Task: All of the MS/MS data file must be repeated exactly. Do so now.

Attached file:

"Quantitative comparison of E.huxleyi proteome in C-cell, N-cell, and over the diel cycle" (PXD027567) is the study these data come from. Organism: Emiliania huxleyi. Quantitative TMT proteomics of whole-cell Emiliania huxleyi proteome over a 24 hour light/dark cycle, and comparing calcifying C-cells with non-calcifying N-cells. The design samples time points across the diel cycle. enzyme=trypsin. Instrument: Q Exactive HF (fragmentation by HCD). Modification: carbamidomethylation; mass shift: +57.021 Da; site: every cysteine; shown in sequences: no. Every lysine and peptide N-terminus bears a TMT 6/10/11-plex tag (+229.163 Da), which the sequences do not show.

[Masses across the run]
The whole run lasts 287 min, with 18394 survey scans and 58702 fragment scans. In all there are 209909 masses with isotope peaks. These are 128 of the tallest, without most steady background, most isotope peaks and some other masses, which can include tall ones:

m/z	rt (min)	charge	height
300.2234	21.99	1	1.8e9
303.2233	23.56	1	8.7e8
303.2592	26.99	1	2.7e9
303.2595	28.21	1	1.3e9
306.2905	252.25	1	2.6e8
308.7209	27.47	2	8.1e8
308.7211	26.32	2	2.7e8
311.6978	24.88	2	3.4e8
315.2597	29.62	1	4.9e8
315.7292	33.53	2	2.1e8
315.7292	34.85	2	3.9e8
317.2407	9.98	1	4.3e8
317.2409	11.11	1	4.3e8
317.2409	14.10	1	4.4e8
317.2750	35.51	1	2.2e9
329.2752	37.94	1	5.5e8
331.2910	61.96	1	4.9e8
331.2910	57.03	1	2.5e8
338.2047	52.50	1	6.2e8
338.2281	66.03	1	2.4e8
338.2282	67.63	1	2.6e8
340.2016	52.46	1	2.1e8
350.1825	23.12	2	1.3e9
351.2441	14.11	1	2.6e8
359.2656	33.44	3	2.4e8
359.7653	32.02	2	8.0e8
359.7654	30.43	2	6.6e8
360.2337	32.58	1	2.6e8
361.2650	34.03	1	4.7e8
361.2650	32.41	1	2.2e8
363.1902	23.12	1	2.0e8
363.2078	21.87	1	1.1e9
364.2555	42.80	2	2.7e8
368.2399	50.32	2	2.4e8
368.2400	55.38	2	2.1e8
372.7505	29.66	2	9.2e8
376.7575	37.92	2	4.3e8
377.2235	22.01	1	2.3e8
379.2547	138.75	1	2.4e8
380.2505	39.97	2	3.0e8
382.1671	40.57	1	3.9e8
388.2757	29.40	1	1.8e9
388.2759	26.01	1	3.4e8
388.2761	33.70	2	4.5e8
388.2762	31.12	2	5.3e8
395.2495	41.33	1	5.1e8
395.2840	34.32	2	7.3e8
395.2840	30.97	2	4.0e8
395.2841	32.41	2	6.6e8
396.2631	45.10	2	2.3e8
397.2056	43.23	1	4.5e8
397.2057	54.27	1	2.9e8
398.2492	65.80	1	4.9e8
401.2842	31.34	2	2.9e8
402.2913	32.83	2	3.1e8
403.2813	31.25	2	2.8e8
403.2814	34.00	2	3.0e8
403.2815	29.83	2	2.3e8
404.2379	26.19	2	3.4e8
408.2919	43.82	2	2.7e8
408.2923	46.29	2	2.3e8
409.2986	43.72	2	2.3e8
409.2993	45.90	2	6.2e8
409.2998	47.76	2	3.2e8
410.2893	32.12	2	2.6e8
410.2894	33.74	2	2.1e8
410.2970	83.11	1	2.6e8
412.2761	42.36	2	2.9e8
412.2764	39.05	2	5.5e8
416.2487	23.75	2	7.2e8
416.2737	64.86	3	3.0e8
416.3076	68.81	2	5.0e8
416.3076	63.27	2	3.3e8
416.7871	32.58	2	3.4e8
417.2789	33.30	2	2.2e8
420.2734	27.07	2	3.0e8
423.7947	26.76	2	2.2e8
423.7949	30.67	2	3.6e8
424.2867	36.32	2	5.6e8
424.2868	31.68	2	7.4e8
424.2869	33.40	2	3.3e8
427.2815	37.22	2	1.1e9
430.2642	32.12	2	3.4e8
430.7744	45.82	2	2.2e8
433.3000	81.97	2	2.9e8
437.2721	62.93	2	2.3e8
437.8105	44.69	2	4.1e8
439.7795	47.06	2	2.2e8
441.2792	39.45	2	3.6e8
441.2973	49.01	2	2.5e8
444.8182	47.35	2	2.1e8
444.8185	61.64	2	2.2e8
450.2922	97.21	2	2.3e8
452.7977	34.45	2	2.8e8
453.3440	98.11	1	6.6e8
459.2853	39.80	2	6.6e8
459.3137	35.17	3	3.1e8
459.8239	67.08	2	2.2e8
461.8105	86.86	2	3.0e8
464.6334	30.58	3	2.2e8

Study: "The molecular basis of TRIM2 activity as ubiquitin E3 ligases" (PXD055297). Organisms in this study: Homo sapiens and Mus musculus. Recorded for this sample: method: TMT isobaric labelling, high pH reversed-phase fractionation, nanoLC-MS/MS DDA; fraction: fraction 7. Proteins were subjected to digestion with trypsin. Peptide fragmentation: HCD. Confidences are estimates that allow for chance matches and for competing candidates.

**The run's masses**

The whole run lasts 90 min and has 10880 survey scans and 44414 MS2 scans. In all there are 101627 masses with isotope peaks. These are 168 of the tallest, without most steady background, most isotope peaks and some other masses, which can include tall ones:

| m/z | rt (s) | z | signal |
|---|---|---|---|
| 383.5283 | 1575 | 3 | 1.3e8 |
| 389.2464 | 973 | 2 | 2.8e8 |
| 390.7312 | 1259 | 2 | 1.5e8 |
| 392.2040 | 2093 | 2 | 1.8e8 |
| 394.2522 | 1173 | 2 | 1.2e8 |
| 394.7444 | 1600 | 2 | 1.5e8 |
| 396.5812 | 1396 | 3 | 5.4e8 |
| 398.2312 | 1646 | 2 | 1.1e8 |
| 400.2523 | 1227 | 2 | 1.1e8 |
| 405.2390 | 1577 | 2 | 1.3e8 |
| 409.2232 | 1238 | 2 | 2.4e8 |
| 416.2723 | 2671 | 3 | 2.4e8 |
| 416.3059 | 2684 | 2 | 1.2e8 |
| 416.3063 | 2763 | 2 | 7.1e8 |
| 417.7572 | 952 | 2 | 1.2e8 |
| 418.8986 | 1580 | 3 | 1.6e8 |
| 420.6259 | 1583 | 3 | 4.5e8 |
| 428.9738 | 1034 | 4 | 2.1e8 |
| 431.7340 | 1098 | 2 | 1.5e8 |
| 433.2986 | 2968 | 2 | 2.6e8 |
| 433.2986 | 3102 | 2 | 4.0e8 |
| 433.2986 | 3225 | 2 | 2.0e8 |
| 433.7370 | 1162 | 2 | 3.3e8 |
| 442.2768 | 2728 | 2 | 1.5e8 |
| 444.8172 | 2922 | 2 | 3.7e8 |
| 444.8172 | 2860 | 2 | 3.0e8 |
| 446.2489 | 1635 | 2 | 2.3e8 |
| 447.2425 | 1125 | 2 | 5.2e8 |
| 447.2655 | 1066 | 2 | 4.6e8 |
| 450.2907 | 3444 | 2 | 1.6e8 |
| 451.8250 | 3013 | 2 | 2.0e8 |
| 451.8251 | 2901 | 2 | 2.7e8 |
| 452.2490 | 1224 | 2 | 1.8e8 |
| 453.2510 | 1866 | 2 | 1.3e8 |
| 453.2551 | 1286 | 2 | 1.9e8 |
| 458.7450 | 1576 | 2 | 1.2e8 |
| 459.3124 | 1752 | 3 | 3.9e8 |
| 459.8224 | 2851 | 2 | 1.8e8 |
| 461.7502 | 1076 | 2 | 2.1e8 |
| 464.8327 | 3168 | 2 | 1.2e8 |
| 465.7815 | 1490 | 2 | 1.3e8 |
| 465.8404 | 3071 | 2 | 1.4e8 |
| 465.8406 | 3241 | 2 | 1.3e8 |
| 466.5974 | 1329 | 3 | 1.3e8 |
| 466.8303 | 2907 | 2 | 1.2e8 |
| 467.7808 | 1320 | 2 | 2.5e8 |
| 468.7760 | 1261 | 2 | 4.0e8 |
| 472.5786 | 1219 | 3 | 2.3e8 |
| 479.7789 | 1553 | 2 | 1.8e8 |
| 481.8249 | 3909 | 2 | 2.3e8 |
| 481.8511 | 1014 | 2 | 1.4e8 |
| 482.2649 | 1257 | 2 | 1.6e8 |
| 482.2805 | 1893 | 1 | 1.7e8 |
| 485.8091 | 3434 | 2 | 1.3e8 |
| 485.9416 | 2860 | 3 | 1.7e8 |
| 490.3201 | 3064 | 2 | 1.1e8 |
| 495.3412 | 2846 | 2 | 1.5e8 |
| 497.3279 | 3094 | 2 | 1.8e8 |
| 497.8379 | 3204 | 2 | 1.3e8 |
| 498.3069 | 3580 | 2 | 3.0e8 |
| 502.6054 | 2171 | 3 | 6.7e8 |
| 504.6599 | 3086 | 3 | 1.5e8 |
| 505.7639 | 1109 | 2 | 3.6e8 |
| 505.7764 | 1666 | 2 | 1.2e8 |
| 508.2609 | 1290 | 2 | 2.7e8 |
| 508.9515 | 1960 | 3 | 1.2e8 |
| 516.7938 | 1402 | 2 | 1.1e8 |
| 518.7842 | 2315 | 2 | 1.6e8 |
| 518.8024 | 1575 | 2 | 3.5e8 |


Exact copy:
"Quantitative comparison of E.huxleyi proteome in C-cell, N-cell, and over the diel cycle" (PXD027567) is the study these data come from. Organism: Emiliania huxleyi. Quantitative TMT proteomics of whole-cell Emiliania huxleyi proteome over a 24 hour light/dark cycle, and comparing calcifying C-cells with non-calcifying N-cells. The design samples time points across the diel cycle. enzyme=trypsin. Instrument: Q Exactive HF (fragmentation by HCD). Modification: carbamidomethylation; mass shift: +57.021 Da; site: every cysteine; shown in sequences: no. Every lysine and peptide N-terminus bears a TMT 6/10/11-plex tag (+229.163 Da), which the sequences do not show.

[Masses across the run]
The whole run lasts 287 min, with 18394 survey scans and 58702 fragment scans. In all there are 209909 masses with isotope peaks. These are 128 of the tallest, without most steady background, most isotope peaks and some other masses, which can include tall ones:

m/z	rt (min)	charge	height
300.2234	21.99	1	1.8e9
303.2233	23.56	1	8.7e8
303.2592	26.99	1	2.7e9
303.2595	28.21	1	1.3e9
306.2905	252.25	1	2.6e8
308.7209	27.47	2	8.1e8
308.7211	26.32	2	2.7e8
311.6978	24.88	2	3.4e8
315.2597	29.62	1	4.9e8
315.7292	33.53	2	2.1e8
315.7292	34.85	2	3.9e8
317.2407	9.98	1	4.3e8
317.2409	11.11	1	4.3e8
317.2409	14.10	1	4.4e8
317.2750	35.51	1	2.2e9
329.2752	37.94	1	5.5e8
331.2910	61.96	1	4.9e8
331.2910	57.03	1	2.5e8
338.2047	52.50	1	6.2e8
338.2281	66.03	1	2.4e8
338.2282	67.63	1	2.6e8
340.2016	52.46	1	2.1e8
350.1825	23.12	2	1.3e9
351.2441	14.11	1	2.6e8
359.2656	33.44	3	2.4e8
359.7653	32.02	2	8.0e8
359.7654	30.43	2	6.6e8
360.2337	32.58	1	2.6e8
361.2650	34.03	1	4.7e8
361.2650	32.41	1	2.2e8
363.1902	23.12	1	2.0e8
363.2078	21.87	1	1.1e9
364.2555	42.80	2	2.7e8
368.2399	50.32	2	2.4e8
368.2400	55.38	2	2.1e8
372.7505	29.66	2	9.2e8
376.7575	37.92	2	4.3e8
377.2235	22.01	1	2.3e8
379.2547	138.75	1	2.4e8
380.2505	39.97	2	3.0e8
382.1671	40.57	1	3.9e8
388.2757	29.40	1	1.8e9
388.2759	26.01	1	3.4e8
388.2761	33.70	2	4.5e8
388.2762	31.12	2	5.3e8
395.2495	41.33	1	5.1e8
395.2840	34.32	2	7.3e8
395.2840	30.97	2	4.0e8
395.2841	32.41	2	6.6e8
396.2631	45.10	2	2.3e8
397.2056	43.23	1	4.5e8
397.2057	54.27	1	2.9e8
398.2492	65.80	1	4.9e8
401.2842	31.34	2	2.9e8
402.2913	32.83	2	3.1e8
403.2813	31.25	2	2.8e8
403.2814	34.00	2	3.0e8
403.2815	29.83	2	2.3e8
404.2379	26.19	2	3.4e8
408.2919	43.82	2	2.7e8
408.2923	46.29	2	2.3e8
409.2986	43.72	2	2.3e8
409.2993	45.90	2	6.2e8
409.2998	47.76	2	3.2e8
410.2893	32.12	2	2.6e8
410.2894	33.74	2	2.1e8
410.2970	83.11	1	2.6e8
412.2761	42.36	2	2.9e8
412.2764	39.05	2	5.5e8
416.2487	23.75	2	7.2e8
416.2737	64.86	3	3.0e8
416.3076	68.81	2	5.0e8
416.3076	63.27	2	3.3e8
416.7871	32.58	2	3.4e8
417.2789	33.30	2	2.2e8
420.2734	27.07	2	3.0e8
423.7947	26.76	2	2.2e8
423.7949	30.67	2	3.6e8
424.2867	36.32	2	5.6e8
424.2868	31.68	2	7.4e8
424.2869	33.40	2	3.3e8
427.2815	37.22	2	1.1e9
430.2642	32.12	2	3.4e8
430.7744	45.82	2	2.2e8
433.3000	81.97	2	2.9e8
437.2721	62.93	2	2.3e8
437.8105	44.69	2	4.1e8
439.7795	47.06	2	2.2e8
441.2792	39.45	2	3.6e8
441.2973	49.01	2	2.5e8
444.8182	47.35	2	2.1e8
444.8185	61.64	2	2.2e8
450.2922	97.21	2	2.3e8
452.7977	34.45	2	2.8e8
453.3440	98.11	1	6.6e8
459.2853	39.80	2	6.6e8
459.3137	35.17	3	3.1e8
459.8239	67.08	2	2.2e8
461.8105	86.86	2	3.0e8
464.6334	30.58	3	2.2e8

Study: "The molecular basis of TRIM2 activity as ubiquitin E3 ligases" (PXD055297). Organisms in this study: Homo sapiens and Mus musculus. Recorded for this sample: method: TMT isobaric labelling, high pH reversed-phase fractionation, nanoLC-MS/MS DDA; fraction: fraction 7. Proteins were subjected to digestion with trypsin. Peptide fragmentation: HCD. Confidences are estimates that allow for chance matches and for competing candidates.

**The run's masses**

The whole run lasts 90 min and has 10880 survey scans and 44414 MS2 scans. In all there are 101627 masses with isotope peaks. These are 168 of the tallest, without most steady background, most isotope peaks and some other masses, which can include tall ones:

| m/z | rt (s) | z | signal |
|---|---|---|---|
| 383.5283 | 1575 | 3 | 1.3e8 |
| 389.2464 | 973 | 2 | 2.8e8 |
| 390.7312 | 1259 | 2 | 1.5e8 |
| 392.2040 | 2093 | 2 | 1.8e8 |
| 394.2522 | 1173 | 2 | 1.2e8 |
| 394.7444 | 1600 | 2 | 1.5e8 |
| 396.5812 | 1396 | 3 | 5.4e8 |
| 398.2312 | 1646 | 2 | 1.1e8 |
| 400.2523 | 1227 | 2 | 1.1e8 |
| 405.2390 | 1577 | 2 | 1.3e8 |
| 409.2232 | 1238 | 2 | 2.4e8 |
| 416.2723 | 2671 | 3 | 2.4e8 |
| 416.3059 | 2684 | 2 | 1.2e8 |
| 416.3063 | 2763 | 2 | 7.1e8 |
| 417.7572 | 952 | 2 | 1.2e8 |
| 418.8986 | 1580 | 3 | 1.6e8 |
| 420.6259 | 1583 | 3 | 4.5e8 |
| 428.9738 | 1034 | 4 | 2.1e8 |
| 431.7340 | 1098 | 2 | 1.5e8 |
| 433.2986 | 2968 | 2 | 2.6e8 |
| 433.2986 | 3102 | 2 | 4.0e8 |
| 433.2986 | 3225 | 2 | 2.0e8 |
| 433.7370 | 1162 | 2 | 3.3e8 |
| 442.2768 | 2728 | 2 | 1.5e8 |
| 444.8172 | 2922 | 2 | 3.7e8 |
| 444.8172 | 2860 | 2 | 3.0e8 |
| 446.2489 | 1635 | 2 | 2.3e8 |
| 447.2425 | 1125 | 2 | 5.2e8 |
| 447.2655 | 1066 | 2 | 4.6e8 |
| 450.2907 | 3444 | 2 | 1.6e8 |
| 451.8250 | 3013 | 2 | 2.0e8 |
| 451.8251 | 2901 | 2 | 2.7e8 |
| 452.2490 | 1224 | 2 | 1.8e8 |
| 453.2510 | 1866 | 2 | 1.3e8 |
| 453.2551 | 1286 | 2 | 1.9e8 |
| 458.7450 | 1576 | 2 | 1.2e8 |
| 459.3124 | 1752 | 3 | 3.9e8 |
| 459.8224 | 2851 | 2 | 1.8e8 |
| 461.7502 | 1076 | 2 | 2.1e8 |
| 464.8327 | 3168 | 2 | 1.2e8 |
| 465.7815 | 1490 | 2 | 1.3e8 |
| 465.8404 | 3071 | 2 | 1.4e8 |
| 465.8406 | 3241 | 2 | 1.3e8 |
| 466.5974 | 1329 | 3 | 1.3e8 |
| 466.8303 | 2907 | 2 | 1.2e8 |
| 467.7808 | 1320 | 2 | 2.5e8 |
| 468.7760 | 1261 | 2 | 4.0e8 |
| 472.5786 | 1219 | 3 | 2.3e8 |
| 479.7789 | 1553 | 2 | 1.8e8 |
| 481.8249 | 3909 | 2 | 2.3e8 |
| 481.8511 | 1014 | 2 | 1.4e8 |
| 482.2649 | 1257 | 2 | 1.6e8 |
| 482.2805 | 1893 | 1 | 1.7e8 |
| 485.8091 | 3434 | 2 | 1.3e8 |
| 485.9416 | 2860 | 3 | 1.7e8 |
| 490.3201 | 3064 | 2 | 1.1e8 |
| 495.3412 | 2846 | 2 | 1.5e8 |
| 497.3279 | 3094 | 2 | 1.8e8 |
| 497.8379 | 3204 | 2 | 1.3e8 |
| 498.3069 | 3580 | 2 | 3.0e8 |
| 502.6054 | 2171 | 3 | 6.7e8 |
| 504.6599 | 3086 | 3 | 1.5e8 |
| 505.7639 | 1109 | 2 | 3.6e8 |
| 505.7764 | 1666 | 2 | 1.2e8 |
| 508.2609 | 1290 | 2 | 2.7e8 |
| 508.9515 | 1960 | 3 | 1.2e8 |
| 516.7938 | 1402 | 2 | 1.1e8 |
| 518.7842 | 2315 | 2 | 1.6e8 |
| 518.8024 | 1575 | 2 | 3.5e8 |